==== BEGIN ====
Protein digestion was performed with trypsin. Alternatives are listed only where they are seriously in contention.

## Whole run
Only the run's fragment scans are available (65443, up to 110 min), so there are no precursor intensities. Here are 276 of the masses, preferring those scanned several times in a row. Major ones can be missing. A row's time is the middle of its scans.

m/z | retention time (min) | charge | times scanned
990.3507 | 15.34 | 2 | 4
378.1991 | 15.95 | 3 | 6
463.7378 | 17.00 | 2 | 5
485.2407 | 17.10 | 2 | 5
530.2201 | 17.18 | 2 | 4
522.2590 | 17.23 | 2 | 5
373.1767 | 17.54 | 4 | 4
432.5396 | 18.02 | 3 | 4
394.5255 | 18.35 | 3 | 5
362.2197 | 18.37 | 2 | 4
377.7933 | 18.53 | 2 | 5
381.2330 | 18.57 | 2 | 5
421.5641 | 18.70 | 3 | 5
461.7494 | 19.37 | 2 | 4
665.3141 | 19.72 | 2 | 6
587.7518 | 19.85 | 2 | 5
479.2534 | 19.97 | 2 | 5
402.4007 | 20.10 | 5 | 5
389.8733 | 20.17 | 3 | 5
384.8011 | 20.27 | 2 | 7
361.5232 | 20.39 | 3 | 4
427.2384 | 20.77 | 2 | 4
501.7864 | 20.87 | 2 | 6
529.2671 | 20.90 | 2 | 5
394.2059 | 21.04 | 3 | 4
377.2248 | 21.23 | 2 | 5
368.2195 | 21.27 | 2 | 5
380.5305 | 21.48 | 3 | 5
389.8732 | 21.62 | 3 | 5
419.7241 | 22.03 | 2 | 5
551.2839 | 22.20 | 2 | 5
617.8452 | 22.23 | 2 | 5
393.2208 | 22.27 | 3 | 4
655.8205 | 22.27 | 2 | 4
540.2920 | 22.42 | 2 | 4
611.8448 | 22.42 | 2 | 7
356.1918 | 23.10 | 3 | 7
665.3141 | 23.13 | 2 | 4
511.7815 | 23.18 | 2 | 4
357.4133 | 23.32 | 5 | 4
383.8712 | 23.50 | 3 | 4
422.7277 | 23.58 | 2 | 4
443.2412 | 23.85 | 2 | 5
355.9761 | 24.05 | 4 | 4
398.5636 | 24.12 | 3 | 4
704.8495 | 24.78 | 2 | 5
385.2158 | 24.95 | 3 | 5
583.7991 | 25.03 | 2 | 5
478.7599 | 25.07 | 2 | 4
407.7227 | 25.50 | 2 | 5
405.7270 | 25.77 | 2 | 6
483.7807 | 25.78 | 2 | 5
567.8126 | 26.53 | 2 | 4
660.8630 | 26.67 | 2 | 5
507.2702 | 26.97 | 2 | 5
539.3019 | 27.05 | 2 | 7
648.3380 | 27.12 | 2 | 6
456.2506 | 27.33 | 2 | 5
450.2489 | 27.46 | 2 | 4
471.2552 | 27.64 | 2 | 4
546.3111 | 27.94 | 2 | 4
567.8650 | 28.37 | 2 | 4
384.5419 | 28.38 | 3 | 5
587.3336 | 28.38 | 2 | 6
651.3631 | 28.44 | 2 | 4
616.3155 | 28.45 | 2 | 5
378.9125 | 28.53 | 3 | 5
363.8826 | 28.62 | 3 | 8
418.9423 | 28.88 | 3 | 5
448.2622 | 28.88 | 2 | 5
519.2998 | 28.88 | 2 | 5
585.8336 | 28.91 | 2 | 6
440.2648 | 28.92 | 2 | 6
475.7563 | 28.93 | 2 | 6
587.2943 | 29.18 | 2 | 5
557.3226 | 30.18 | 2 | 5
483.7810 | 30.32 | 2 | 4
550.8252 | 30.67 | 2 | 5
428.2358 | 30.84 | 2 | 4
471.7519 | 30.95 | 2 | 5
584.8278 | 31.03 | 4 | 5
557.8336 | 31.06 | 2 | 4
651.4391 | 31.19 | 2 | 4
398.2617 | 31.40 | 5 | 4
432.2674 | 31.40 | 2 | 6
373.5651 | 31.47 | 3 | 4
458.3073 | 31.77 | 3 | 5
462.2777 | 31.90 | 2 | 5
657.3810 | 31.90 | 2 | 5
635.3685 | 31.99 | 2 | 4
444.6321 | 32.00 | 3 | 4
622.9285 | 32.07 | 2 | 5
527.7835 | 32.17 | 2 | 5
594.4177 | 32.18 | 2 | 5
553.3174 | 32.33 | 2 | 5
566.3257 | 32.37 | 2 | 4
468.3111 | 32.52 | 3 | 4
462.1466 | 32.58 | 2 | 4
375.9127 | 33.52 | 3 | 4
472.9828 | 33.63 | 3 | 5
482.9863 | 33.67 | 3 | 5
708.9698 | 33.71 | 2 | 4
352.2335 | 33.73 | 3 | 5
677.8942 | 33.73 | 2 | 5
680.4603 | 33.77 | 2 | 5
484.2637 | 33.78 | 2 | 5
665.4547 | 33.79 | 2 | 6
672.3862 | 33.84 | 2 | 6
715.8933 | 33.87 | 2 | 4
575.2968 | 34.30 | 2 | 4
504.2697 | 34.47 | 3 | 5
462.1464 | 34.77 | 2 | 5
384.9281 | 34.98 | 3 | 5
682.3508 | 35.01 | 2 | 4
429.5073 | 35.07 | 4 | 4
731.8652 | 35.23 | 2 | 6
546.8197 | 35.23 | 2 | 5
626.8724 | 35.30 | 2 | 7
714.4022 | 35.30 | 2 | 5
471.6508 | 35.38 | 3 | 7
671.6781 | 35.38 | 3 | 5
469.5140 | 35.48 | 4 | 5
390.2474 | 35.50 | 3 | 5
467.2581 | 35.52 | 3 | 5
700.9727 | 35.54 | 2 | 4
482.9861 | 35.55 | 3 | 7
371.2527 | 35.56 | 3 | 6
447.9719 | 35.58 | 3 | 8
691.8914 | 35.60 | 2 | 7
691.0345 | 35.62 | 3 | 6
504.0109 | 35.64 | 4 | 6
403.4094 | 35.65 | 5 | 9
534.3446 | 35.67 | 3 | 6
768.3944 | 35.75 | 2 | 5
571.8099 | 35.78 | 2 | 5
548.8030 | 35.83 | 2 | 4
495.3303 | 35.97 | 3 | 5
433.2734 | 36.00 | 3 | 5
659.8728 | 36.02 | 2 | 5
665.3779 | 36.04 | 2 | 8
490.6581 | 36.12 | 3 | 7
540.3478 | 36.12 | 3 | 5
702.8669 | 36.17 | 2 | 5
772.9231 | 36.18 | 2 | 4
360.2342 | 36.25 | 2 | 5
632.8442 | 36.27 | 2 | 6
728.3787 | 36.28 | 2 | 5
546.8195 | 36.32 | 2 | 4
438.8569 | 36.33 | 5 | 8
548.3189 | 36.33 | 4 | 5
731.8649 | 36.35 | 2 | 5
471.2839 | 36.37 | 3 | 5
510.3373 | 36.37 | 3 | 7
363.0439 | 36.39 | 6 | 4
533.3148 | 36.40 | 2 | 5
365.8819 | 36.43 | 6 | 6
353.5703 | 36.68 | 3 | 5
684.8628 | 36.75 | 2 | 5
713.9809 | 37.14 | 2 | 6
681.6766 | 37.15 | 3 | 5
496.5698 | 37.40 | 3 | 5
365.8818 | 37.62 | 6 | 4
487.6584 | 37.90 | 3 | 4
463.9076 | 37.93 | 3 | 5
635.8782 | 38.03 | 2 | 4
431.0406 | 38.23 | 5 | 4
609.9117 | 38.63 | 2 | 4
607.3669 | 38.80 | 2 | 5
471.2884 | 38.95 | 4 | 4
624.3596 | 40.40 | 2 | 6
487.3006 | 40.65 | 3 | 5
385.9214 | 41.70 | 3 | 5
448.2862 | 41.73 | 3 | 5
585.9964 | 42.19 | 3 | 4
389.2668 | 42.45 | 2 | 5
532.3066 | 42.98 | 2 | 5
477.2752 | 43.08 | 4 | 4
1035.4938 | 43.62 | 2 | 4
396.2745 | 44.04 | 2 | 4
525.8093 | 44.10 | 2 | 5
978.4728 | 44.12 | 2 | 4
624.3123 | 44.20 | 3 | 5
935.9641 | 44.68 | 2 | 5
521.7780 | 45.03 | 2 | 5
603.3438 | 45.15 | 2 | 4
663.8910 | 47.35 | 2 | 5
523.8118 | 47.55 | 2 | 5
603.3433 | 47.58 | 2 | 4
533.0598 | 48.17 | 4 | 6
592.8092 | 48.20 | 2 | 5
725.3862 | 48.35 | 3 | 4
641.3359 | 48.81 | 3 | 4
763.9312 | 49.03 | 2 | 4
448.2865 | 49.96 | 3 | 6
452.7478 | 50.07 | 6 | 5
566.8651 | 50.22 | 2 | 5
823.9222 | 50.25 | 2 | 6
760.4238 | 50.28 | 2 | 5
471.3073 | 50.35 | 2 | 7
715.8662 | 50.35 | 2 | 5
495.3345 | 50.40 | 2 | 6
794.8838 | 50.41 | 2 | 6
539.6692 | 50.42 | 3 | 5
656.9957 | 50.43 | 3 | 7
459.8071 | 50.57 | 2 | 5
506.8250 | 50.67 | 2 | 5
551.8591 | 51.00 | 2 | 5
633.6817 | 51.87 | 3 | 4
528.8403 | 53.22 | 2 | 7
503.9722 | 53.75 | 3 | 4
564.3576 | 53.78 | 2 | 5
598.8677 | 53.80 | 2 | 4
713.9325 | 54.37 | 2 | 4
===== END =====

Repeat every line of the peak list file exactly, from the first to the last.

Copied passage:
Protein digestion was performed with trypsin. Alternatives are listed only where they are seriously in contention.

## Whole run
Only the run's fragment scans are available (65443, up to 110 min), so there are no precursor intensities. Here are 276 of the masses, preferring those scanned several times in a row. Major ones can be missing. A row's time is the middle of its scans.

m/z | retention time (min) | charge | times scanned
990.3507 | 15.34 | 2 | 4
378.1991 | 15.95 | 3 | 6
463.7378 | 17.00 | 2 | 5
485.2407 | 17.10 | 2 | 5
530.2201 | 17.18 | 2 | 4
522.2590 | 17.23 | 2 | 5
373.1767 | 17.54 | 4 | 4
432.5396 | 18.02 | 3 | 4
394.5255 | 18.35 | 3 | 5
362.2197 | 18.37 | 2 | 4
377.7933 | 18.53 | 2 | 5
381.2330 | 18.57 | 2 | 5
421.5641 | 18.70 | 3 | 5
461.7494 | 19.37 | 2 | 4
665.3141 | 19.72 | 2 | 6
587.7518 | 19.85 | 2 | 5
479.2534 | 19.97 | 2 | 5
402.4007 | 20.10 | 5 | 5
389.8733 | 20.17 | 3 | 5
384.8011 | 20.27 | 2 | 7
361.5232 | 20.39 | 3 | 4
427.2384 | 20.77 | 2 | 4
501.7864 | 20.87 | 2 | 6
529.2671 | 20.90 | 2 | 5
394.2059 | 21.04 | 3 | 4
377.2248 | 21.23 | 2 | 5
368.2195 | 21.27 | 2 | 5
380.5305 | 21.48 | 3 | 5
389.8732 | 21.62 | 3 | 5
419.7241 | 22.03 | 2 | 5
551.2839 | 22.20 | 2 | 5
617.8452 | 22.23 | 2 | 5
393.2208 | 22.27 | 3 | 4
655.8205 | 22.27 | 2 | 4
540.2920 | 22.42 | 2 | 4
611.8448 | 22.42 | 2 | 7
356.1918 | 23.10 | 3 | 7
665.3141 | 23.13 | 2 | 4
511.7815 | 23.18 | 2 | 4
357.4133 | 23.32 | 5 | 4
383.8712 | 23.50 | 3 | 4
422.7277 | 23.58 | 2 | 4
443.2412 | 23.85 | 2 | 5
355.9761 | 24.05 | 4 | 4
398.5636 | 24.12 | 3 | 4
704.8495 | 24.78 | 2 | 5
385.2158 | 24.95 | 3 | 5
583.7991 | 25.03 | 2 | 5
478.7599 | 25.07 | 2 | 4
407.7227 | 25.50 | 2 | 5
405.7270 | 25.77 | 2 | 6
483.7807 | 25.78 | 2 | 5
567.8126 | 26.53 | 2 | 4
660.8630 | 26.67 | 2 | 5
507.2702 | 26.97 | 2 | 5
539.3019 | 27.05 | 2 | 7
648.3380 | 27.12 | 2 | 6
456.2506 | 27.33 | 2 | 5
450.2489 | 27.46 | 2 | 4
471.2552 | 27.64 | 2 | 4
546.3111 | 27.94 | 2 | 4
567.8650 | 28.37 | 2 | 4
384.5419 | 28.38 | 3 | 5
587.3336 | 28.38 | 2 | 6
651.3631 | 28.44 | 2 | 4
616.3155 | 28.45 | 2 | 5
378.9125 | 28.53 | 3 | 5
363.8826 | 28.62 | 3 | 8
418.9423 | 28.88 | 3 | 5
448.2622 | 28.88 | 2 | 5
519.2998 | 28.88 | 2 | 5
585.8336 | 28.91 | 2 | 6
440.2648 | 28.92 | 2 | 6
475.7563 | 28.93 | 2 | 6
587.2943 | 29.18 | 2 | 5
557.3226 | 30.18 | 2 | 5
483.7810 | 30.32 | 2 | 4
550.8252 | 30.67 | 2 | 5
428.2358 | 30.84 | 2 | 4
471.7519 | 30.95 | 2 | 5
584.8278 | 31.03 | 4 | 5
557.8336 | 31.06 | 2 | 4
651.4391 | 31.19 | 2 | 4
398.2617 | 31.40 | 5 | 4
432.2674 | 31.40 | 2 | 6
373.5651 | 31.47 | 3 | 4
458.3073 | 31.77 | 3 | 5
462.2777 | 31.90 | 2 | 5
657.3810 | 31.90 | 2 | 5
635.3685 | 31.99 | 2 | 4
444.6321 | 32.00 | 3 | 4
622.9285 | 32.07 | 2 | 5
527.7835 | 32.17 | 2 | 5
594.4177 | 32.18 | 2 | 5
553.3174 | 32.33 | 2 | 5
566.3257 | 32.37 | 2 | 4
468.3111 | 32.52 | 3 | 4
462.1466 | 32.58 | 2 | 4
375.9127 | 33.52 | 3 | 4
472.9828 | 33.63 | 3 | 5
482.9863 | 33.67 | 3 | 5
708.9698 | 33.71 | 2 | 4
352.2335 | 33.73 | 3 | 5
677.8942 | 33.73 | 2 | 5
680.4603 | 33.77 | 2 | 5
484.2637 | 33.78 | 2 | 5
665.4547 | 33.79 | 2 | 6
672.3862 | 33.84 | 2 | 6
715.8933 | 33.87 | 2 | 4
575.2968 | 34.30 | 2 | 4
504.2697 | 34.47 | 3 | 5
462.1464 | 34.77 | 2 | 5
384.9281 | 34.98 | 3 | 5
682.3508 | 35.01 | 2 | 4
429.5073 | 35.07 | 4 | 4
731.8652 | 35.23 | 2 | 6
546.8197 | 35.23 | 2 | 5
626.8724 | 35.30 | 2 | 7
714.4022 | 35.30 | 2 | 5
471.6508 | 35.38 | 3 | 7
671.6781 | 35.38 | 3 | 5
469.5140 | 35.48 | 4 | 5
390.2474 | 35.50 | 3 | 5
467.2581 | 35.52 | 3 | 5
700.9727 | 35.54 | 2 | 4
482.9861 | 35.55 | 3 | 7
371.2527 | 35.56 | 3 | 6
447.9719 | 35.58 | 3 | 8
691.8914 | 35.60 | 2 | 7
691.0345 | 35.62 | 3 | 6
504.0109 | 35.64 | 4 | 6
403.4094 | 35.65 | 5 | 9
534.3446 | 35.67 | 3 | 6
768.3944 | 35.75 | 2 | 5
571.8099 | 35.78 | 2 | 5
548.8030 | 35.83 | 2 | 4
495.3303 | 35.97 | 3 | 5
433.2734 | 36.00 | 3 | 5
659.8728 | 36.02 | 2 | 5
665.3779 | 36.04 | 2 | 8
490.6581 | 36.12 | 3 | 7
540.3478 | 36.12 | 3 | 5
702.8669 | 36.17 | 2 | 5
772.9231 | 36.18 | 2 | 4
360.2342 | 36.25 | 2 | 5
632.8442 | 36.27 | 2 | 6
728.3787 | 36.28 | 2 | 5
546.8195 | 36.32 | 2 | 4
438.8569 | 36.33 | 5 | 8
548.3189 | 36.33 | 4 | 5
731.8649 | 36.35 | 2 | 5
471.2839 | 36.37 | 3 | 5
510.3373 | 36.37 | 3 | 7
363.0439 | 36.39 | 6 | 4
533.3148 | 36.40 | 2 | 5
365.8819 | 36.43 | 6 | 6
353.5703 | 36.68 | 3 | 5
684.8628 | 36.75 | 2 | 5
713.9809 | 37.14 | 2 | 6
681.6766 | 37.15 | 3 | 5
496.5698 | 37.40 | 3 | 5
365.8818 | 37.62 | 6 | 4
487.6584 | 37.90 | 3 | 4
463.9076 | 37.93 | 3 | 5
635.8782 | 38.03 | 2 | 4
431.0406 | 38.23 | 5 | 4
609.9117 | 38.63 | 2 | 4
607.3669 | 38.80 | 2 | 5
471.2884 | 38.95 | 4 | 4
624.3596 | 40.40 | 2 | 6
487.3006 | 40.65 | 3 | 5
385.9214 | 41.70 | 3 | 5
448.2862 | 41.73 | 3 | 5
585.9964 | 42.19 | 3 | 4
389.2668 | 42.45 | 2 | 5
532.3066 | 42.98 | 2 | 5
477.2752 | 43.08 | 4 | 4
1035.4938 | 43.62 | 2 | 4
396.2745 | 44.04 | 2 | 4
525.8093 | 44.10 | 2 | 5
978.4728 | 44.12 | 2 | 4
624.3123 | 44.20 | 3 | 5
935.9641 | 44.68 | 2 | 5
521.7780 | 45.03 | 2 | 5
603.3438 | 45.15 | 2 | 4
663.8910 | 47.35 | 2 | 5
523.8118 | 47.55 | 2 | 5
603.3433 | 47.58 | 2 | 4
533.0598 | 48.17 | 4 | 6
592.8092 | 48.20 | 2 | 5
725.3862 | 48.35 | 3 | 4
641.3359 | 48.81 | 3 | 4
763.9312 | 49.03 | 2 | 4
448.2865 | 49.96 | 3 | 6
452.7478 | 50.07 | 6 | 5
566.8651 | 50.22 | 2 | 5
823.9222 | 50.25 | 2 | 6
760.4238 | 50.28 | 2 | 5
471.3073 | 50.35 | 2 | 7
715.8662 | 50.35 | 2 | 5
495.3345 | 50.40 | 2 | 6
794.8838 | 50.41 | 2 | 6
539.6692 | 50.42 | 3 | 5
656.9957 | 50.43 | 3 | 7
459.8071 | 50.57 | 2 | 5
506.8250 | 50.67 | 2 | 5
551.8591 | 51.00 | 2 | 5
633.6817 | 51.87 | 3 | 4
528.8403 | 53.22 | 2 | 7
503.9722 | 53.75 | 3 | 4
564.3576 | 53.78 | 2 | 5
598.8677 | 53.80 | 2 | 4
713.9325 | 54.37 | 2 | 4